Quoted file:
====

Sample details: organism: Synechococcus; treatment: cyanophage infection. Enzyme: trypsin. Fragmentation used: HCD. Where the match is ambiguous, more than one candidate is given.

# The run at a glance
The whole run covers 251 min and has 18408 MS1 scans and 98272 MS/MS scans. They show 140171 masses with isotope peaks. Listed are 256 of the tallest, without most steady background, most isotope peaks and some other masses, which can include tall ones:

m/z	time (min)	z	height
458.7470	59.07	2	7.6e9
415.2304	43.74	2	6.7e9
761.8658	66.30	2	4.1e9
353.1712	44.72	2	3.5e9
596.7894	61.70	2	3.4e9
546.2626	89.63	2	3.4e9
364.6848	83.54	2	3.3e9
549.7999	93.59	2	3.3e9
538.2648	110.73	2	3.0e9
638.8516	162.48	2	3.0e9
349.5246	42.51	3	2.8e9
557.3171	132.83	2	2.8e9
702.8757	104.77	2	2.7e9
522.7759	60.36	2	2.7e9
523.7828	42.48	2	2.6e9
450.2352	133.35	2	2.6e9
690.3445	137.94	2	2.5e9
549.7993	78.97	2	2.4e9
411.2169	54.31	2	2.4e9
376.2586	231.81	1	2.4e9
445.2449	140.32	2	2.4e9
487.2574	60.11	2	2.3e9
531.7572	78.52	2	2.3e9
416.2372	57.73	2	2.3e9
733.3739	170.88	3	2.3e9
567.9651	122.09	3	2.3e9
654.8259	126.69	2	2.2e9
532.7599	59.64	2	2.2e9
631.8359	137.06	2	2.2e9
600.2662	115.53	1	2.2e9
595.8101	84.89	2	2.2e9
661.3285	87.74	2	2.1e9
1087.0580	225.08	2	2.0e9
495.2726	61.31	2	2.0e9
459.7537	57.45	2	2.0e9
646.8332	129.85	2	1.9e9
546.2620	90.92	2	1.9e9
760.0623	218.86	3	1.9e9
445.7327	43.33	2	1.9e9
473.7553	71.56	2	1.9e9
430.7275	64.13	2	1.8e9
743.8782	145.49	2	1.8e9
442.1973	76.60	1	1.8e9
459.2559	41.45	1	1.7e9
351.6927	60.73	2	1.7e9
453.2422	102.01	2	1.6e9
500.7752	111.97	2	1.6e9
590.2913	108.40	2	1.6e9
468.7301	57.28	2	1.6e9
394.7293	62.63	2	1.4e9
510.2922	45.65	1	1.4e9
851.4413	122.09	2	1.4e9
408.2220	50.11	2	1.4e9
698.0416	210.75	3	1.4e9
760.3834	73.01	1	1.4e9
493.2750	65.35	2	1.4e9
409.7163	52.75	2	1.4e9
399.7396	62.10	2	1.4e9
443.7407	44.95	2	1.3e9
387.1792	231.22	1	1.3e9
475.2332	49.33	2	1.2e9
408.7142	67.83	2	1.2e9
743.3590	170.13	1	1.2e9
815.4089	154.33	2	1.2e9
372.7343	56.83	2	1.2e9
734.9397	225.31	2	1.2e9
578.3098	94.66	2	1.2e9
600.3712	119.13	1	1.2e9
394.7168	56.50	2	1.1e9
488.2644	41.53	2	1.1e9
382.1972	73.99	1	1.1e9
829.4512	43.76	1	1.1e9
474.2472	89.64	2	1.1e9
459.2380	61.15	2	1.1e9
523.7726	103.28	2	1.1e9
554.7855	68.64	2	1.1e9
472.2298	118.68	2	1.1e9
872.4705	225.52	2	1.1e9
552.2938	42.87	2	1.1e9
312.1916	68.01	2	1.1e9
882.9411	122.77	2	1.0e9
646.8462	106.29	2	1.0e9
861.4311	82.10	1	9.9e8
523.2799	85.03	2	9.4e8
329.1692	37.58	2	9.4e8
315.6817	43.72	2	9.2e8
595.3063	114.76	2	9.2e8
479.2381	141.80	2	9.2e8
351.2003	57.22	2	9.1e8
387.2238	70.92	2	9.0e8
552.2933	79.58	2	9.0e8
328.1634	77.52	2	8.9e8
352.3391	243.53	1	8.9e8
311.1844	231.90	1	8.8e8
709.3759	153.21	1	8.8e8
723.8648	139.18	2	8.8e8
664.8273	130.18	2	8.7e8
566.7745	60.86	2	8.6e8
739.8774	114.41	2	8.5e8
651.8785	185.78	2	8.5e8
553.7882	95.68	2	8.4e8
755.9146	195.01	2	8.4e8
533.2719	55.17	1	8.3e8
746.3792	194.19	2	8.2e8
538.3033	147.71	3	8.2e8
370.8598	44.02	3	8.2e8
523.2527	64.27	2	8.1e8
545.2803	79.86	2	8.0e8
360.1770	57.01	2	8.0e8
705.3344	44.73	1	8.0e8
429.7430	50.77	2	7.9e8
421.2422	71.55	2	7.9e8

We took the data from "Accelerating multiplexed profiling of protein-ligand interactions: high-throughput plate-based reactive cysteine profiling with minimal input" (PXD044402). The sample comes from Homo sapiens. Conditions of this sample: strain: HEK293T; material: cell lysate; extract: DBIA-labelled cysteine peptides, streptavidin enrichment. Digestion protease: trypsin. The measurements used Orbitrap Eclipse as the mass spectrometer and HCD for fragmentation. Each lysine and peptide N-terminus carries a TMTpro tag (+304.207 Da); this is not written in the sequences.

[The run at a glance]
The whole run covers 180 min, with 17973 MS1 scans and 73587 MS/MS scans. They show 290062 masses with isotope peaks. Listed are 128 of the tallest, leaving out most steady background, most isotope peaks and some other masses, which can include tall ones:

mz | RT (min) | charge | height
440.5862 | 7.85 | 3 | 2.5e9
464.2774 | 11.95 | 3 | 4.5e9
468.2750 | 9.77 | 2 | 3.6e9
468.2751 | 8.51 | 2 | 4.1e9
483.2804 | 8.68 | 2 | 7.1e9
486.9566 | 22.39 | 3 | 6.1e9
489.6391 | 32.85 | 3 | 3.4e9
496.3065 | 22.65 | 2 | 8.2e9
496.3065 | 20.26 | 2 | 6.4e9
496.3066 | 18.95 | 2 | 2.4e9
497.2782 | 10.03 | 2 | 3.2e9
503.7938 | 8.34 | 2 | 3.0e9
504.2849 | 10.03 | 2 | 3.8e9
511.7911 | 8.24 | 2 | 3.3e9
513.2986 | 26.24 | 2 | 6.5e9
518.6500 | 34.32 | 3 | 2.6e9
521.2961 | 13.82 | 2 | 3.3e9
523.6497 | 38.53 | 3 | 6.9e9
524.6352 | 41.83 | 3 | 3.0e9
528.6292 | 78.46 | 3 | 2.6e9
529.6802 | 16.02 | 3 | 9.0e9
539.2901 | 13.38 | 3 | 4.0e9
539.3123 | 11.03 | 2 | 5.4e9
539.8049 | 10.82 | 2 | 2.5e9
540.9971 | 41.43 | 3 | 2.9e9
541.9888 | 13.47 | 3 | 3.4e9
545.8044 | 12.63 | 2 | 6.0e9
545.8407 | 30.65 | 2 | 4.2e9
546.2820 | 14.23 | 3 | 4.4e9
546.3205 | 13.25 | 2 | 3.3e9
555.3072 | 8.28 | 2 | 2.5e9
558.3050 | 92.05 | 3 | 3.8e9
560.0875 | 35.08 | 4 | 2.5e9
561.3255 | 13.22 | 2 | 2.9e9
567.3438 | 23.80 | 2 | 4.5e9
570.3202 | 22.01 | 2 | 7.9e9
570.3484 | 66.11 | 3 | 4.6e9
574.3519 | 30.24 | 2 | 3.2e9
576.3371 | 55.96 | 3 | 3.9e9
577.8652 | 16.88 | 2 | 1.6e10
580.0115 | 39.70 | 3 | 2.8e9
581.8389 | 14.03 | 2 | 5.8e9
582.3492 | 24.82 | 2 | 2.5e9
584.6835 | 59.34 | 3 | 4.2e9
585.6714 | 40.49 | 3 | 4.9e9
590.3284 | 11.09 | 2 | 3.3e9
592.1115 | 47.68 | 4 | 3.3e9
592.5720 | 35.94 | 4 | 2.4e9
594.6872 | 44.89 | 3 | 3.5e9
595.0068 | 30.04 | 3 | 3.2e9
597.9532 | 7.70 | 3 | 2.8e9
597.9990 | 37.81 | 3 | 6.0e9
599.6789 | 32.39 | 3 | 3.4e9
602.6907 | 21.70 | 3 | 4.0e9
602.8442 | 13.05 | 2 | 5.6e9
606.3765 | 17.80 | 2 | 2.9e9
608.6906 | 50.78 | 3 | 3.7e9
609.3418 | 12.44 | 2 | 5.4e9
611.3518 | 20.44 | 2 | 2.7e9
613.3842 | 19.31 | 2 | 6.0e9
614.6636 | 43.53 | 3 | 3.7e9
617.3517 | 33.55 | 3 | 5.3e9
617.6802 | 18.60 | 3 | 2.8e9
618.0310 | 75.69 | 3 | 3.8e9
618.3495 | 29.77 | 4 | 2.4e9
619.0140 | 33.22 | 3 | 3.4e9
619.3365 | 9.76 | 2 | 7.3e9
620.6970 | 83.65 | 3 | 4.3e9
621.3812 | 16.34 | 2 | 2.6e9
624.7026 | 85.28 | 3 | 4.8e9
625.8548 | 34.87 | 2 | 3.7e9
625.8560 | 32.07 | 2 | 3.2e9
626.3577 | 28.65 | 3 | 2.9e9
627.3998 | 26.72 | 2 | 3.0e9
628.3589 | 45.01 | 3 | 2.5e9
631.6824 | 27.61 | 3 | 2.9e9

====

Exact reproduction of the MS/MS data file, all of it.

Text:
Sample details: organism: Synechococcus; treatment: cyanophage infection. Enzyme: trypsin. Fragmentation used: HCD. Where the match is ambiguous, more than one candidate is given.

# The run at a glance
The whole run covers 251 min and has 18408 MS1 scans and 98272 MS/MS scans. They show 140171 masses with isotope peaks. Listed are 256 of the tallest, without most steady background, most isotope peaks and some other masses, which can include tall ones:

m/z	time (min)	z	height
458.7470	59.07	2	7.6e9
415.2304	43.74	2	6.7e9
761.8658	66.30	2	4.1e9
353.1712	44.72	2	3.5e9
596.7894	61.70	2	3.4e9
546.2626	89.63	2	3.4e9
364.6848	83.54	2	3.3e9
549.7999	93.59	2	3.3e9
538.2648	110.73	2	3.0e9
638.8516	162.48	2	3.0e9
349.5246	42.51	3	2.8e9
557.3171	132.83	2	2.8e9
702.8757	104.77	2	2.7e9
522.7759	60.36	2	2.7e9
523.7828	42.48	2	2.6e9
450.2352	133.35	2	2.6e9
690.3445	137.94	2	2.5e9
549.7993	78.97	2	2.4e9
411.2169	54.31	2	2.4e9
376.2586	231.81	1	2.4e9
445.2449	140.32	2	2.4e9
487.2574	60.11	2	2.3e9
531.7572	78.52	2	2.3e9
416.2372	57.73	2	2.3e9
733.3739	170.88	3	2.3e9
567.9651	122.09	3	2.3e9
654.8259	126.69	2	2.2e9
532.7599	59.64	2	2.2e9
631.8359	137.06	2	2.2e9
600.2662	115.53	1	2.2e9
595.8101	84.89	2	2.2e9
661.3285	87.74	2	2.1e9
1087.0580	225.08	2	2.0e9
495.2726	61.31	2	2.0e9
459.7537	57.45	2	2.0e9
646.8332	129.85	2	1.9e9
546.2620	90.92	2	1.9e9
760.0623	218.86	3	1.9e9
445.7327	43.33	2	1.9e9
473.7553	71.56	2	1.9e9
430.7275	64.13	2	1.8e9
743.8782	145.49	2	1.8e9
442.1973	76.60	1	1.8e9
459.2559	41.45	1	1.7e9
351.6927	60.73	2	1.7e9
453.2422	102.01	2	1.6e9
500.7752	111.97	2	1.6e9
590.2913	108.40	2	1.6e9
468.7301	57.28	2	1.6e9
394.7293	62.63	2	1.4e9
510.2922	45.65	1	1.4e9
851.4413	122.09	2	1.4e9
408.2220	50.11	2	1.4e9
698.0416	210.75	3	1.4e9
760.3834	73.01	1	1.4e9
493.2750	65.35	2	1.4e9
409.7163	52.75	2	1.4e9
399.7396	62.10	2	1.4e9
443.7407	44.95	2	1.3e9
387.1792	231.22	1	1.3e9
475.2332	49.33	2	1.2e9
408.7142	67.83	2	1.2e9
743.3590	170.13	1	1.2e9
815.4089	154.33	2	1.2e9
372.7343	56.83	2	1.2e9
734.9397	225.31	2	1.2e9
578.3098	94.66	2	1.2e9
600.3712	119.13	1	1.2e9
394.7168	56.50	2	1.1e9
488.2644	41.53	2	1.1e9
382.1972	73.99	1	1.1e9
829.4512	43.76	1	1.1e9
474.2472	89.64	2	1.1e9
459.2380	61.15	2	1.1e9
523.7726	103.28	2	1.1e9
554.7855	68.64	2	1.1e9
472.2298	118.68	2	1.1e9
872.4705	225.52	2	1.1e9
552.2938	42.87	2	1.1e9
312.1916	68.01	2	1.1e9
882.9411	122.77	2	1.0e9
646.8462	106.29	2	1.0e9
861.4311	82.10	1	9.9e8
523.2799	85.03	2	9.4e8
329.1692	37.58	2	9.4e8
315.6817	43.72	2	9.2e8
595.3063	114.76	2	9.2e8
479.2381	141.80	2	9.2e8
351.2003	57.22	2	9.1e8
387.2238	70.92	2	9.0e8
552.2933	79.58	2	9.0e8
328.1634	77.52	2	8.9e8
352.3391	243.53	1	8.9e8
311.1844	231.90	1	8.8e8
709.3759	153.21	1	8.8e8
723.8648	139.18	2	8.8e8
664.8273	130.18	2	8.7e8
566.7745	60.86	2	8.6e8
739.8774	114.41	2	8.5e8
651.8785	185.78	2	8.5e8
553.7882	95.68	2	8.4e8
755.9146	195.01	2	8.4e8
533.2719	55.17	1	8.3e8
746.3792	194.19	2	8.2e8
538.3033	147.71	3	8.2e8
370.8598	44.02	3	8.2e8
523.2527	64.27	2	8.1e8
545.2803	79.86	2	8.0e8
360.1770	57.01	2	8.0e8
705.3344	44.73	1	8.0e8
429.7430	50.77	2	7.9e8
421.2422	71.55	2	7.9e8

We took the data from "Accelerating multiplexed profiling of protein-ligand interactions: high-throughput plate-based reactive cysteine profiling with minimal input" (PXD044402). The sample comes from Homo sapiens. Conditions of this sample: strain: HEK293T; material: cell lysate; extract: DBIA-labelled cysteine peptides, streptavidin enrichment. Digestion protease: trypsin. The measurements used Orbitrap Eclipse as the mass spectrometer and HCD for fragmentation. Each lysine and peptide N-terminus carries a TMTpro tag (+304.207 Da); this is not written in the sequences.

[The run at a glance]
The whole run covers 180 min, with 17973 MS1 scans and 73587 MS/MS scans. They show 290062 masses with isotope peaks. Listed are 128 of the tallest, leaving out most steady background, most isotope peaks and some other masses, which can include tall ones:

mz | RT (min) | charge | height
440.5862 | 7.85 | 3 | 2.5e9
464.2774 | 11.95 | 3 | 4.5e9
468.2750 | 9.77 | 2 | 3.6e9
468.2751 | 8.51 | 2 | 4.1e9
483.2804 | 8.68 | 2 | 7.1e9
486.9566 | 22.39 | 3 | 6.1e9
489.6391 | 32.85 | 3 | 3.4e9
496.3065 | 22.65 | 2 | 8.2e9
496.3065 | 20.26 | 2 | 6.4e9
496.3066 | 18.95 | 2 | 2.4e9
497.2782 | 10.03 | 2 | 3.2e9
503.7938 | 8.34 | 2 | 3.0e9
504.2849 | 10.03 | 2 | 3.8e9
511.7911 | 8.24 | 2 | 3.3e9
513.2986 | 26.24 | 2 | 6.5e9
518.6500 | 34.32 | 3 | 2.6e9
521.2961 | 13.82 | 2 | 3.3e9
523.6497 | 38.53 | 3 | 6.9e9
524.6352 | 41.83 | 3 | 3.0e9
528.6292 | 78.46 | 3 | 2.6e9
529.6802 | 16.02 | 3 | 9.0e9
539.2901 | 13.38 | 3 | 4.0e9
539.3123 | 11.03 | 2 | 5.4e9
539.8049 | 10.82 | 2 | 2.5e9
540.9971 | 41.43 | 3 | 2.9e9
541.9888 | 13.47 | 3 | 3.4e9
545.8044 | 12.63 | 2 | 6.0e9
545.8407 | 30.65 | 2 | 4.2e9
546.2820 | 14.23 | 3 | 4.4e9
546.3205 | 13.25 | 2 | 3.3e9
555.3072 | 8.28 | 2 | 2.5e9
558.3050 | 92.05 | 3 | 3.8e9
560.0875 | 35.08 | 4 | 2.5e9
561.3255 | 13.22 | 2 | 2.9e9
567.3438 | 23.80 | 2 | 4.5e9
570.3202 | 22.01 | 2 | 7.9e9
570.3484 | 66.11 | 3 | 4.6e9
574.3519 | 30.24 | 2 | 3.2e9
576.3371 | 55.96 | 3 | 3.9e9
577.8652 | 16.88 | 2 | 1.6e10
580.0115 | 39.70 | 3 | 2.8e9
581.8389 | 14.03 | 2 | 5.8e9
582.3492 | 24.82 | 2 | 2.5e9
584.6835 | 59.34 | 3 | 4.2e9
585.6714 | 40.49 | 3 | 4.9e9
590.3284 | 11.09 | 2 | 3.3e9
592.1115 | 47.68 | 4 | 3.3e9
592.5720 | 35.94 | 4 | 2.4e9
594.6872 | 44.89 | 3 | 3.5e9
595.0068 | 30.04 | 3 | 3.2e9
597.9532 | 7.70 | 3 | 2.8e9
597.9990 | 37.81 | 3 | 6.0e9
599.6789 | 32.39 | 3 | 3.4e9
602.6907 | 21.70 | 3 | 4.0e9
602.8442 | 13.05 | 2 | 5.6e9
606.3765 | 17.80 | 2 | 2.9e9
608.6906 | 50.78 | 3 | 3.7e9
609.3418 | 12.44 | 2 | 5.4e9
611.3518 | 20.44 | 2 | 2.7e9
613.3842 | 19.31 | 2 | 6.0e9
614.6636 | 43.53 | 3 | 3.7e9
617.3517 | 33.55 | 3 | 5.3e9
617.6802 | 18.60 | 3 | 2.8e9
618.0310 | 75.69 | 3 | 3.8e9
618.3495 | 29.77 | 4 | 2.4e9
619.0140 | 33.22 | 3 | 3.4e9
619.3365 | 9.76 | 2 | 7.3e9
620.6970 | 83.65 | 3 | 4.3e9
621.3812 | 16.34 | 2 | 2.6e9
624.7026 | 85.28 | 3 | 4.8e9
625.8548 | 34.87 | 2 | 3.7e9
625.8560 | 32.07 | 2 | 3.2e9
626.3577 | 28.65 | 3 | 2.9e9
627.3998 | 26.72 | 2 | 3.0e9
628.3589 | 45.01 | 3 | 2.5e9
631.6824 | 27.61 | 3 | 2.9e9